The language, the imagery, the themes, the characters, everything in Toni Morrison's Sula, touches my heart. I want these people to win, to know goodness in their lives, to stop being small. I want the loud and long cry of rage which has no bottom or top with "circles and circles of sorrow" to end (Sula 174). Morrison embraces the political aspects of her work without apology and freely admits to desiring to emote a reader response. She maintains, "the best art is political and you ought to be able to make it unquestionably political and irrevocably beautiful at the same time" ("Rootedness" 345). Without question, Morrison is able to do both. In her analogy, comparing our place as readers of her writing to that of the congregation of the Black preacher, our response to her writing should be "to stand up and to weep and to cry and to accede or to change and to modify-to expand" on what is given (341). We are not to read passively but should feel compelled to respond. Morrison says there are things worth fighting for in this life, regardless of the outcome. The response to an injustice system needs to be rage and the claiming of true value.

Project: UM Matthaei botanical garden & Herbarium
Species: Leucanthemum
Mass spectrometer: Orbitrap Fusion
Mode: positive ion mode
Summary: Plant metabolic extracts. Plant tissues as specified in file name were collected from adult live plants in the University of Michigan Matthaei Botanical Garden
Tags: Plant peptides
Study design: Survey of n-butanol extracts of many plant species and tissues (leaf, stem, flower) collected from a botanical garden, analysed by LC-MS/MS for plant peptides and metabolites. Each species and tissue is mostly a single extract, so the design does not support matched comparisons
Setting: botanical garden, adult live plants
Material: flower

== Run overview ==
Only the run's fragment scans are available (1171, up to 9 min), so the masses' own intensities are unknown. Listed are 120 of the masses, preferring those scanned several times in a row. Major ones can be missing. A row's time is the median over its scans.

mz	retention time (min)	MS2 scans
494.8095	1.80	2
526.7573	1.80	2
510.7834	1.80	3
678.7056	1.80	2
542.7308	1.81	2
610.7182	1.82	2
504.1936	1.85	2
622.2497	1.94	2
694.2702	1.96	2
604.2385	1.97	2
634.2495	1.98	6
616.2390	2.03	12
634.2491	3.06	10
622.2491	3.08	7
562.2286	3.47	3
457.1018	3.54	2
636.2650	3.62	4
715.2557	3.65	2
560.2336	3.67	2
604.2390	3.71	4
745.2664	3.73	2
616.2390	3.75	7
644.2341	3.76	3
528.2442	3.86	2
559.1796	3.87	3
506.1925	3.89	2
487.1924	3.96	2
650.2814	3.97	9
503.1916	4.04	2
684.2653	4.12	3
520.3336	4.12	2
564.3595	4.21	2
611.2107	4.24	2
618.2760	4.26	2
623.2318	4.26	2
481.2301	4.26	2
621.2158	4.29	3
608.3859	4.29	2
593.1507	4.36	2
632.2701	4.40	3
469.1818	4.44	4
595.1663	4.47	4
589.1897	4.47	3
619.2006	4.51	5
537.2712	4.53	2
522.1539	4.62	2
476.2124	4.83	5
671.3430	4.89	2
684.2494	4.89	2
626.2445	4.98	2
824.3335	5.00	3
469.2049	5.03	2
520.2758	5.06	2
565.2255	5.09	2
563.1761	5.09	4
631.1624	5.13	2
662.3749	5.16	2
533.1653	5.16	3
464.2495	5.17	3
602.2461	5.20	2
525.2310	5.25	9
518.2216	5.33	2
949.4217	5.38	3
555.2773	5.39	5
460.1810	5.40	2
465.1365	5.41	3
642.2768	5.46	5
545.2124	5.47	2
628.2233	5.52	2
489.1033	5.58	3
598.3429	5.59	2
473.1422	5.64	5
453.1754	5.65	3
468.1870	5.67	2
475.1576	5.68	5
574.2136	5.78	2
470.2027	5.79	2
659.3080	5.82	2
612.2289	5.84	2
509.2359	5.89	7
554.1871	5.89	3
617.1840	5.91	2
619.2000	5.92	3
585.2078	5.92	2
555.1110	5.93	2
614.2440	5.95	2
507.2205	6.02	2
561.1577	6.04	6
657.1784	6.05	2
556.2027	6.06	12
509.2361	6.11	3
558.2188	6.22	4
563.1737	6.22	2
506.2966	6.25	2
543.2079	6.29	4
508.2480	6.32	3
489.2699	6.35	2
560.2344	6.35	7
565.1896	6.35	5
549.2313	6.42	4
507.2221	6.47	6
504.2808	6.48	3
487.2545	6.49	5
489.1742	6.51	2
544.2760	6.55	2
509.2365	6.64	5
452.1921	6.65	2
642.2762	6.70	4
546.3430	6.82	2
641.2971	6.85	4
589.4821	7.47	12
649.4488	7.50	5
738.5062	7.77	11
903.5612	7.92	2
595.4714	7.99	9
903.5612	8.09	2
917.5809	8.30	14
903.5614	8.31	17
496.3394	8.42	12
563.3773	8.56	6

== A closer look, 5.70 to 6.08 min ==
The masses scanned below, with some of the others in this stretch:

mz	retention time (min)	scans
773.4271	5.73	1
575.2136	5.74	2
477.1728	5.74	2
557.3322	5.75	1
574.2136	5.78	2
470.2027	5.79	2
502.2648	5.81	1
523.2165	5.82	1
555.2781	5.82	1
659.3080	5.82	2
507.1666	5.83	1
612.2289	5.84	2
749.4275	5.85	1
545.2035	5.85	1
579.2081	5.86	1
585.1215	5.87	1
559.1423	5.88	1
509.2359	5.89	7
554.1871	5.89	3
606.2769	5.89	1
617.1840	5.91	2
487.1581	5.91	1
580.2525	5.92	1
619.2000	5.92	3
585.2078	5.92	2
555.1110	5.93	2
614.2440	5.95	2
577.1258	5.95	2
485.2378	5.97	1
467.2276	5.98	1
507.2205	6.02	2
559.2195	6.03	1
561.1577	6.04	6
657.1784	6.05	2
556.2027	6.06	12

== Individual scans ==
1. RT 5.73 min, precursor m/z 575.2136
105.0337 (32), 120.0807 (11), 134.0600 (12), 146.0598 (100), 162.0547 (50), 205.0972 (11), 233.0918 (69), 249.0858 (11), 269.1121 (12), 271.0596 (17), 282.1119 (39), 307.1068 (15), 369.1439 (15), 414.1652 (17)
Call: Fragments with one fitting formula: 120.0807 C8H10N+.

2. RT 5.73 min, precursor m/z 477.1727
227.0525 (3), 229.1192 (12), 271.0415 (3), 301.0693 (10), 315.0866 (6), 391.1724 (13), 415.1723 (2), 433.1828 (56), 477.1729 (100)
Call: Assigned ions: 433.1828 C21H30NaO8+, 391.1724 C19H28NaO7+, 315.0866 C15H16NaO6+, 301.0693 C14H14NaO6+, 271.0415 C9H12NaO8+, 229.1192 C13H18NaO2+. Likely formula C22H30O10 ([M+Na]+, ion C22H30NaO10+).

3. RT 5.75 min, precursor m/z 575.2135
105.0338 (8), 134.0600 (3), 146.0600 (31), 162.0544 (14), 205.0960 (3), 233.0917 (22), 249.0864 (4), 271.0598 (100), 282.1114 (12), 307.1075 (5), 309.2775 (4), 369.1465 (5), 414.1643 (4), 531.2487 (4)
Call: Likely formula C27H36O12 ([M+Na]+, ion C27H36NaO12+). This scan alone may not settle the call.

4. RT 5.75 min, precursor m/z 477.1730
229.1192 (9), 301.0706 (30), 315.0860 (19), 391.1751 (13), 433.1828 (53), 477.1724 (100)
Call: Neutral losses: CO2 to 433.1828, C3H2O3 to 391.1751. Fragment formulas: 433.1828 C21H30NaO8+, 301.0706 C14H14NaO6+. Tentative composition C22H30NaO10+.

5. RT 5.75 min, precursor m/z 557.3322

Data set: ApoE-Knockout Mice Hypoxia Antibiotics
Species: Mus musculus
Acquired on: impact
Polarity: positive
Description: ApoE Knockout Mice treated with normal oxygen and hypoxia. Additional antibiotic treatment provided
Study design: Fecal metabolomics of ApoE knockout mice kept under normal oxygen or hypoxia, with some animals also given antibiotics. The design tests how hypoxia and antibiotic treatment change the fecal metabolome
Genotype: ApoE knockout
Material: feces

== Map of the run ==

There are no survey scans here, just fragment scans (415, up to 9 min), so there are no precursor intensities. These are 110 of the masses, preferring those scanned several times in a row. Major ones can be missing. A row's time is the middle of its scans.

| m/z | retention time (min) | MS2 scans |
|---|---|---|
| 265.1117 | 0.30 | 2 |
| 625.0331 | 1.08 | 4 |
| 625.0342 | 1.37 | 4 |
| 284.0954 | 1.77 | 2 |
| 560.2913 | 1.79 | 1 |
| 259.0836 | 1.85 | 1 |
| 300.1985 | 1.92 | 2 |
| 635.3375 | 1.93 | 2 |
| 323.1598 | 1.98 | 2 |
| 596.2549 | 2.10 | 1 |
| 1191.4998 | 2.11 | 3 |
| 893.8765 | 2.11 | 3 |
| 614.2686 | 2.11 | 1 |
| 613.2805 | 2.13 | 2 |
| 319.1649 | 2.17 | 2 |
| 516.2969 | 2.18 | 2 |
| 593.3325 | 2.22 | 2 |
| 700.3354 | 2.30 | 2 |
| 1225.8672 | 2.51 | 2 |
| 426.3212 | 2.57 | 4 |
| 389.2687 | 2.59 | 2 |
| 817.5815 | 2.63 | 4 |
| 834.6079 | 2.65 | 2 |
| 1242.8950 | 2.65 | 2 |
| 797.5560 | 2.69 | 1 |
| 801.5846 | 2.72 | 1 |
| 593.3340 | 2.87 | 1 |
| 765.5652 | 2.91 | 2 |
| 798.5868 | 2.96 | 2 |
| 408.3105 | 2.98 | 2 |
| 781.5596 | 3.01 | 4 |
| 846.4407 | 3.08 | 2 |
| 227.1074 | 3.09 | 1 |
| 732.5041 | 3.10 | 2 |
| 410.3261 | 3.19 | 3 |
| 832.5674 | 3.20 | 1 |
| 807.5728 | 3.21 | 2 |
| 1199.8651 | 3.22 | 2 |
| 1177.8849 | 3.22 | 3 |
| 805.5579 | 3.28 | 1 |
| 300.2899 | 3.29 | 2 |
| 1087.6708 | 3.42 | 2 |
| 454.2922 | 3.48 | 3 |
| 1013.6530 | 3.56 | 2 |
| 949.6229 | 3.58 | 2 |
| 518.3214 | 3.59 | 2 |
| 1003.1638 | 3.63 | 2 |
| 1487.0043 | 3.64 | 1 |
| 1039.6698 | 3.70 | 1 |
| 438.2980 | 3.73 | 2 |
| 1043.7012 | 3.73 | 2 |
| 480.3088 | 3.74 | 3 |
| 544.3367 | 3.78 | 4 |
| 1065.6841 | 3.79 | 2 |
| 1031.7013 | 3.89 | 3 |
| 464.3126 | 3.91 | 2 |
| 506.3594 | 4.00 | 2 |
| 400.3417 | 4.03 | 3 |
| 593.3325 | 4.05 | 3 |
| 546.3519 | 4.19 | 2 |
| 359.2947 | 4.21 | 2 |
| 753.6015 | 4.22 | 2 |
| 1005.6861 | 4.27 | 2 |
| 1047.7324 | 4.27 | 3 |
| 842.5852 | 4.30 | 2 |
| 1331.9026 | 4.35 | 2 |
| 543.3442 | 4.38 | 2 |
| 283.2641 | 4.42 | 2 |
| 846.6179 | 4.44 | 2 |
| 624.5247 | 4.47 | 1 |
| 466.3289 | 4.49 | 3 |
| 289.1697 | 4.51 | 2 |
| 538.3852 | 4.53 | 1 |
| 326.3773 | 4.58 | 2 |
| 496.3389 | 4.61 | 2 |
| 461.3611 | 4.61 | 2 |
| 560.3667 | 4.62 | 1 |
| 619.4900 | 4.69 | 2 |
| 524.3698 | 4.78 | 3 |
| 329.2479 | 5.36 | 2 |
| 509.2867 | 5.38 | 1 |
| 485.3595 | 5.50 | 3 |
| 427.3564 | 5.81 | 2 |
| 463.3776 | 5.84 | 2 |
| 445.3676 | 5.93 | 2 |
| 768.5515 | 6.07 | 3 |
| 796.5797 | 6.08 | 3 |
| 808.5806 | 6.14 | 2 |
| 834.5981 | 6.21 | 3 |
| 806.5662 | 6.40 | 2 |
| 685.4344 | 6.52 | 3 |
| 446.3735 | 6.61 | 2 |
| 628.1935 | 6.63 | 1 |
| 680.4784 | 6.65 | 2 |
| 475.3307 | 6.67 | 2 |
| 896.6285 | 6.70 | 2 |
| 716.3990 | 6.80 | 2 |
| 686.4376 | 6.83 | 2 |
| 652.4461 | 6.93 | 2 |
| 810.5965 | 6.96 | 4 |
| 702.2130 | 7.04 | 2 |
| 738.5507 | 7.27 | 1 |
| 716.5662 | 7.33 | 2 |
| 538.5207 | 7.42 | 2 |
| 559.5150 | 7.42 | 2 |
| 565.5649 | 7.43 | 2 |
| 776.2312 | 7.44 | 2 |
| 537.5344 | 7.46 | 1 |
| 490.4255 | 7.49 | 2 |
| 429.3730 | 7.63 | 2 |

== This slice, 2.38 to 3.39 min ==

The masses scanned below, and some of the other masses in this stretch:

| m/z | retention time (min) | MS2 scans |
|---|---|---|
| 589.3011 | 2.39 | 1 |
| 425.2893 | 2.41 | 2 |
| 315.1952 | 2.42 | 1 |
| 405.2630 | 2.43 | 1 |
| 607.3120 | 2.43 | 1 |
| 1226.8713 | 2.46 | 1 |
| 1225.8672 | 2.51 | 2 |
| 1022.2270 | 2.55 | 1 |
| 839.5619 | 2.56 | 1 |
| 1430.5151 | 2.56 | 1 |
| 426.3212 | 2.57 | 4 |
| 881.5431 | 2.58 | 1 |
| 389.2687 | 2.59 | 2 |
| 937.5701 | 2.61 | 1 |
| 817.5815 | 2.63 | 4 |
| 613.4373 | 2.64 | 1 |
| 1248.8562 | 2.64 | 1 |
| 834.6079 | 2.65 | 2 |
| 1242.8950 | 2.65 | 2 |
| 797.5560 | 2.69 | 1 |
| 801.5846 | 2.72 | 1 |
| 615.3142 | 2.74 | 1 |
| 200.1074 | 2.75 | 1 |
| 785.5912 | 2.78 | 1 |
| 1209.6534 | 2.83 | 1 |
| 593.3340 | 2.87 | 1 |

Morrison chose certain years for the chapter headings to make a strong political statement. The final chapter, "1965" may relate to the Vietnam War. But "1965", is not just about war. It is about how African Americans are treated by the governing systems even after the war. Starting with the introduction, the creation of the Bottom takes place after the end of slavery. Researching American history, I find that the Juneteenth celebration began a hundred years prior to this year marker. This is a celebration of the ending of slavery.
President Abraham Lincoln issued the Emancipa...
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Furman, Jan. Toni Morrison's Fiction. Columbia, South Carolina: University of South Carolina Press, 1996.
Guynes, Kristian. “Toni Morrison: Sula’s Application of Literary Activism” January 2, 2013. Web. 3 May 2015.
Montgomery, Maxine Lavon. The Apocalypse in African-American Fiction. Gainesville: University Press of Florida, 1996.
Morrison, Toni. "Rootedness: The Ancestor as Foundation." Black Women Writers (1950-1980): A Critical Evaluation. Ed. Mari Evans. New York: Anchor Books, 1984. 339-345.
Morrison, Toni. Sula. 1973. United States of America: Plume-Penguin Books, 1982.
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